Oil surged as much as 5% after the broadest and bloodiest attack on Israel in decades threatened to inflame tensions in the Middle East, the source of around a third of the world’s crude.
(Bloomberg) — Oil surged as much as 5% after the broadest and bloodiest attack on Israel in decades threatened to inflame tensions in the Middle East, the source of around a third of the world’s crude.
West Texas Intermediate traded near $86 a barrel as a war-risk premium returned to markets. The death toll on both sides following Hamas’ strikes against Israel over the weekend topped 1,100 as fighting headed into a third day, while the US said it was sending warships to the region.
The latest events in Israel don’t pose an immediate threat to oil flows, but there’s a risk the conflict could spiral into a more devastating proxy war, embroiling the US and Iran. Any retaliation against Tehran amid reports it was involved in the attacks could endanger the passage of vessels through the Strait of Hormuz, a vital conduit that Iran has previously threatened to close.
“While the worst-case scenario of a regional war has to be kept in view, it’s not my base case,” said Vandana Hari, founder of Singapore-based analysis firm Vanda Insights. “Restraint and calmer minds will prevail as there will be only losers all-round in a wider war.”
WTI and global benchmark Brent futures had plummeted this month — dropping by around $10 a barrel before the attack on Israel — as worries about high interest rates and slowing growth clouded the demand outlook. Those fears overshadowed bullishness that spurred a sharp rally in the third quarter as physical balances tightened due to prolonged Saudi-led crude output cuts.
Read More: What Oil Watchers Have to Say About Impact of Hamas’ Attacks
The Israel-Hamas war reduces expectations Saudi Arabia will cut or eliminate its 1 million barrels a day of output curbs, Citigroup Inc. analysts Ed Morse and Eric Lee said in a note. Risks are also growing that Israel will attack Iran, they said.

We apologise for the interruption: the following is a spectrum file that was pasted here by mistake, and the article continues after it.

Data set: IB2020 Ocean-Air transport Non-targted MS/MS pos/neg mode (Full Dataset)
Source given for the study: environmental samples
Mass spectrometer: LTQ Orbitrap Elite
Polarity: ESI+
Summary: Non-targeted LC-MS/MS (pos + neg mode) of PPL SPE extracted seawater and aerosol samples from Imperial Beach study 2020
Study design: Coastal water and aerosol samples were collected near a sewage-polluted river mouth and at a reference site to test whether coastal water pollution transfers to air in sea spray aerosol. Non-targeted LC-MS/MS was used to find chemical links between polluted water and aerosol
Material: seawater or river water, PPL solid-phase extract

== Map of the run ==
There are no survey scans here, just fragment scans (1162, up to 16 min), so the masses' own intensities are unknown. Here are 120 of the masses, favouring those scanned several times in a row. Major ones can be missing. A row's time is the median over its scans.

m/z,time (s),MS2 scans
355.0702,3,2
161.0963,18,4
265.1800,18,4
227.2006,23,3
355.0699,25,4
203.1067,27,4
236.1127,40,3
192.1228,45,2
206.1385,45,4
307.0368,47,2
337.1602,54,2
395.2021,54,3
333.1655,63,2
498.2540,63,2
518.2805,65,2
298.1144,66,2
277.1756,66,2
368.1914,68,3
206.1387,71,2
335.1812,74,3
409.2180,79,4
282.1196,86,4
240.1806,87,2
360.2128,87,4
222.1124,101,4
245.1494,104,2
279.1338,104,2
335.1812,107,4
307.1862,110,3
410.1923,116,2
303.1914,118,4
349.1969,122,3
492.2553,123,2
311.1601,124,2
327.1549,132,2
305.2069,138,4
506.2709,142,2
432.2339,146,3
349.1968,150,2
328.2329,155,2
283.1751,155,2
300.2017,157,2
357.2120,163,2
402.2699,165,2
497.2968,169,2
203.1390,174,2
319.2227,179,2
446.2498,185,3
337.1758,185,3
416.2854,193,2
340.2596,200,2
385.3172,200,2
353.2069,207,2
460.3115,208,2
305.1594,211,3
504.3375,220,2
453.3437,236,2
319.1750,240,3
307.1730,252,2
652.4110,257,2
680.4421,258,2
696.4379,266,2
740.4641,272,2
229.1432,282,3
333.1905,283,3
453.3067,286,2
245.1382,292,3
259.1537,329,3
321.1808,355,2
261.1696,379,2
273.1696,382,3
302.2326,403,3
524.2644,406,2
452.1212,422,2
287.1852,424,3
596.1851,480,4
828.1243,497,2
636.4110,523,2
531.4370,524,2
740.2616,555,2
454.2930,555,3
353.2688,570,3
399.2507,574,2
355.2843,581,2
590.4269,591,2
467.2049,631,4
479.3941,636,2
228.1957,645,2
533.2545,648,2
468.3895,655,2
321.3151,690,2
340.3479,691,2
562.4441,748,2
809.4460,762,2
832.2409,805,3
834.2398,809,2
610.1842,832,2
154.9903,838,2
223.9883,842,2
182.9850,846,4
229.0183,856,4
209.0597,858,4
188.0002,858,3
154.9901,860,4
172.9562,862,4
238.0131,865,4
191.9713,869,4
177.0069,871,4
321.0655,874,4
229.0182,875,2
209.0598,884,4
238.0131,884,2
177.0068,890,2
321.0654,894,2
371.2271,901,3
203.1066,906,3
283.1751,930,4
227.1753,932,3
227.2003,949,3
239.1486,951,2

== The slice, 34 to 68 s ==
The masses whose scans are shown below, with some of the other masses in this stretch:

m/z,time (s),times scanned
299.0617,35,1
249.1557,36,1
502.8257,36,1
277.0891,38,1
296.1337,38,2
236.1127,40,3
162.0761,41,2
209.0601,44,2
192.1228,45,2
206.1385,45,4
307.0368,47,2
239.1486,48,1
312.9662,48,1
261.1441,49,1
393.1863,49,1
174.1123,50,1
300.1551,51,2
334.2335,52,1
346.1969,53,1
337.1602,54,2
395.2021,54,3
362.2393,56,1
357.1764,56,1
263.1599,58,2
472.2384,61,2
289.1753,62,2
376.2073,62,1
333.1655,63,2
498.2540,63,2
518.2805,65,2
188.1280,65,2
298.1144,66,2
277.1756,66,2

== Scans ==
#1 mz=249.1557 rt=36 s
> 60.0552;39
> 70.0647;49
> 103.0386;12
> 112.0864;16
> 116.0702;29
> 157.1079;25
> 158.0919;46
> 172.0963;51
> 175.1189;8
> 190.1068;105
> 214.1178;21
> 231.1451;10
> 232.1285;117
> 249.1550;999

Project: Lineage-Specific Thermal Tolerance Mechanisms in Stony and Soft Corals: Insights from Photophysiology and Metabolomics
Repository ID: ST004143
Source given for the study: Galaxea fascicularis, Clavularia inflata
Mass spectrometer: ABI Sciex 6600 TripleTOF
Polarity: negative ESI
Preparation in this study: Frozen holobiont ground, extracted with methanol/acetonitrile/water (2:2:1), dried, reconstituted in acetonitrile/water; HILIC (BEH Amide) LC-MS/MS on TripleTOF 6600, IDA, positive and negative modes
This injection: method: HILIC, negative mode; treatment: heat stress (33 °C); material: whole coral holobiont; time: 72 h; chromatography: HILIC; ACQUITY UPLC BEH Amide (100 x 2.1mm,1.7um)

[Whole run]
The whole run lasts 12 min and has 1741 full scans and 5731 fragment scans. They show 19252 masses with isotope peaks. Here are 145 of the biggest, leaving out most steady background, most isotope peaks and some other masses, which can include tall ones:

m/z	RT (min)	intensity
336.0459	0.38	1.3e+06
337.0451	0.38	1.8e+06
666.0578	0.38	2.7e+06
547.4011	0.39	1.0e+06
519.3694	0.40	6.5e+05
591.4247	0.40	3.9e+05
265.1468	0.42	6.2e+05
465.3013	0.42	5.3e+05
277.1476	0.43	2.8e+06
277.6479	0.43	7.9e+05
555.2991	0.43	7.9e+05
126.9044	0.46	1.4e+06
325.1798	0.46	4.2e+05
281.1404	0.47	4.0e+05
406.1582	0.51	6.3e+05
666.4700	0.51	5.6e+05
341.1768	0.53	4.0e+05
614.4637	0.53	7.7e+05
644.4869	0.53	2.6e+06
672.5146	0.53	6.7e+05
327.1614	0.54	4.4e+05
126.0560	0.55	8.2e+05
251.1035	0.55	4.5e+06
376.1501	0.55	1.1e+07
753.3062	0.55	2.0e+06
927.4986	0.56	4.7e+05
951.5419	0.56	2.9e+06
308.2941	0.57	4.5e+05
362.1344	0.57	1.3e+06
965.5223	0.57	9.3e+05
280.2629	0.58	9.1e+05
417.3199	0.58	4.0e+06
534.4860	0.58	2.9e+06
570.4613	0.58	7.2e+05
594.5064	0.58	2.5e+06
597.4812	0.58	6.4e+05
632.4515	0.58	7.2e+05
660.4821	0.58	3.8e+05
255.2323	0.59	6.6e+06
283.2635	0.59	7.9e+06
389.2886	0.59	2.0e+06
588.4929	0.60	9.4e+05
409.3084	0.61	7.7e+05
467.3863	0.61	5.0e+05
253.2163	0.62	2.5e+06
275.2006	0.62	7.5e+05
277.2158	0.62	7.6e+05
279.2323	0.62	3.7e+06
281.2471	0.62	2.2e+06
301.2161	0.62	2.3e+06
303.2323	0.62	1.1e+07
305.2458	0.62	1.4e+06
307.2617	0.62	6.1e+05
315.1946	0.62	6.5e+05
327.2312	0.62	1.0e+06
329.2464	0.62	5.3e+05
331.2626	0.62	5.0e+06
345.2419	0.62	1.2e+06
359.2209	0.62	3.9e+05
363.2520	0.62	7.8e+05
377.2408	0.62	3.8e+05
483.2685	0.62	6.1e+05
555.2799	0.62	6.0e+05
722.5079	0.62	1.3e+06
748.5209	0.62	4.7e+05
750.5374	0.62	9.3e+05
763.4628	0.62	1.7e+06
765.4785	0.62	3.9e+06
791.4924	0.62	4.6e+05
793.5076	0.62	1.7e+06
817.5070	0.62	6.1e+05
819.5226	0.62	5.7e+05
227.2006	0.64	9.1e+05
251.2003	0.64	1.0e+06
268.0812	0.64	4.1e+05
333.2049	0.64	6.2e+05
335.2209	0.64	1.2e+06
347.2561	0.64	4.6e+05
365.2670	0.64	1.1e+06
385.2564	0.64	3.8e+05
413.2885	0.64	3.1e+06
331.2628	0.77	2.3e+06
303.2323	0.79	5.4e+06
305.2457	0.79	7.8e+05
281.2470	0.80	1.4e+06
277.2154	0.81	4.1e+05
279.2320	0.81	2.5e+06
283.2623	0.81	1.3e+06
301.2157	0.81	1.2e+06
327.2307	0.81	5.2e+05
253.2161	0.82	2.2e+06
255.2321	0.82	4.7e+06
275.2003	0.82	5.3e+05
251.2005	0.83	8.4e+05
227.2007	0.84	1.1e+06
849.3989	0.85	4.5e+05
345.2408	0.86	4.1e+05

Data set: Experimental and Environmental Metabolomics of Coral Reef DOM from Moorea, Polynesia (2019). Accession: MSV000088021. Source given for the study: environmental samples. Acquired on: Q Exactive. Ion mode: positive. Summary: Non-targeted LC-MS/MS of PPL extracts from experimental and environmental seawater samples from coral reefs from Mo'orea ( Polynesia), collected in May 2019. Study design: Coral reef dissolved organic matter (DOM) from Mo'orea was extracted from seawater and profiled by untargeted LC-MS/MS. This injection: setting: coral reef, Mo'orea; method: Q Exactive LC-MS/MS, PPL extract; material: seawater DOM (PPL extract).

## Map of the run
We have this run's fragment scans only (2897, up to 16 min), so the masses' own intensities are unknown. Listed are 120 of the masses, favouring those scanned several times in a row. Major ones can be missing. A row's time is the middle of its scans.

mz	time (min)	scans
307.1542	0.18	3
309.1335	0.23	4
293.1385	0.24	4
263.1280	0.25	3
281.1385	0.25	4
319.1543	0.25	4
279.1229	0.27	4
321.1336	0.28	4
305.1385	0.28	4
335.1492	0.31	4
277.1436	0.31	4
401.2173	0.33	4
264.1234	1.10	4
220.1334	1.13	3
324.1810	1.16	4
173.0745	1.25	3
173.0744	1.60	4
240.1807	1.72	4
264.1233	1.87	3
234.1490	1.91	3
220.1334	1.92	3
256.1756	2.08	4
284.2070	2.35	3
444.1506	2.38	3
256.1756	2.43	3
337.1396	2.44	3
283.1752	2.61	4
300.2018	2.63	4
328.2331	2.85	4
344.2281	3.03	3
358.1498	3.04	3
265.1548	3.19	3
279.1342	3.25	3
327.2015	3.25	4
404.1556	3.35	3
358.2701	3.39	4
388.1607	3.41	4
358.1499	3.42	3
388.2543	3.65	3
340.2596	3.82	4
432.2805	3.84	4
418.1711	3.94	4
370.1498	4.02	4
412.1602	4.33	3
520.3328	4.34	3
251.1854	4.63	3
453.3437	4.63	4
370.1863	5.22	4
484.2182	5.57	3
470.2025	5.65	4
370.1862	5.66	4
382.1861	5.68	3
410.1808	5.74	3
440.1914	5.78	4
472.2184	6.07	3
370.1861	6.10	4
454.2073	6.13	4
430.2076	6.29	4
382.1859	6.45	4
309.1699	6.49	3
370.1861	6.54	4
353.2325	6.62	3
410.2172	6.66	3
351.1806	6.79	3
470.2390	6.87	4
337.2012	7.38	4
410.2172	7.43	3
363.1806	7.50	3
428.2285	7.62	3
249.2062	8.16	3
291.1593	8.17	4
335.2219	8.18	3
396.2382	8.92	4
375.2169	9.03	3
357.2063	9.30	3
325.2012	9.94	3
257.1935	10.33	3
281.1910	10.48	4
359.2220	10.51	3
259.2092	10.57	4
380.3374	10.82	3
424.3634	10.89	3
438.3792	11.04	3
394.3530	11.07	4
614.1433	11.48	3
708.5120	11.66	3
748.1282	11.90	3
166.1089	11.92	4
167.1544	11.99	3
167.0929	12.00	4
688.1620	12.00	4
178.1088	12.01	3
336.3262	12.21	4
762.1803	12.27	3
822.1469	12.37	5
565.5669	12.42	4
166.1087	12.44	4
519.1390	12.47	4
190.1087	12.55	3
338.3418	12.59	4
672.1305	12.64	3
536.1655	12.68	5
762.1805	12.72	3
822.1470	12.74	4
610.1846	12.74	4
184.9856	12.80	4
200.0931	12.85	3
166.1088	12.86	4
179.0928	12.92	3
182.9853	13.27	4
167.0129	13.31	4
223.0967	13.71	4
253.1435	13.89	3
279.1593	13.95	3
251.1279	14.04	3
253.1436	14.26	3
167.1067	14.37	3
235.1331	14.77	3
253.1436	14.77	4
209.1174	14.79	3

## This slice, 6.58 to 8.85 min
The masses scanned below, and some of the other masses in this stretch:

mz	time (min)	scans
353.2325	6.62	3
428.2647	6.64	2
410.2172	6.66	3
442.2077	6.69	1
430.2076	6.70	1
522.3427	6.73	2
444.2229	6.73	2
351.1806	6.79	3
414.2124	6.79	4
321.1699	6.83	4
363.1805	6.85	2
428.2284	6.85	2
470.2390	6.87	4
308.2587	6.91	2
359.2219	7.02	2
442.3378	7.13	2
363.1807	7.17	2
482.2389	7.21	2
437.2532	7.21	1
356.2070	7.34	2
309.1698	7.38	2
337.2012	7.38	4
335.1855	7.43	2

The attacks come after months of easing tension between Washington and Tehran, with crude shipments from Iran rebounding to a five-year high with America’s tacit blessing. In an extreme scenario, Iran could retaliate and take aim at the Strait of Hormuz, should the Islamic Republic find itself in a corner. The waterway is essential for the movement of nearly 17 million barrels of crude and condensate each day.
“If Israel comes out and directly implicates Iran, we believe it will likely be difficult for the Biden administration to continue to adopt such a permissive sanctions regime,” RBC Capital Markets analyst including Helima Croft said in a note. “We anticipate that critics in Congress and elsewhere will contend that the White House is providing Iran with the financial wherewithal to sponsor such malign actors.”
The weekend’s events were reflected in oil’s futures curve, although the moves weren’t dramatic. WTI’s prompt timespread moved to $1.75 a barrel in backwardation, a bullish market structure that signals nervousness over supply, from $1.51 on Friday.
“The lack of movement in WTI timespreads suggests there’s little change in supply-demand fundamentals at the moment,” said Warren Patterson, head of commodities strategy at ING Groep NV. “Uncertainty over how the situation evolves is likely to support prices.”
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–With assistance from Jake Lloyd-Smith and Linus Chua.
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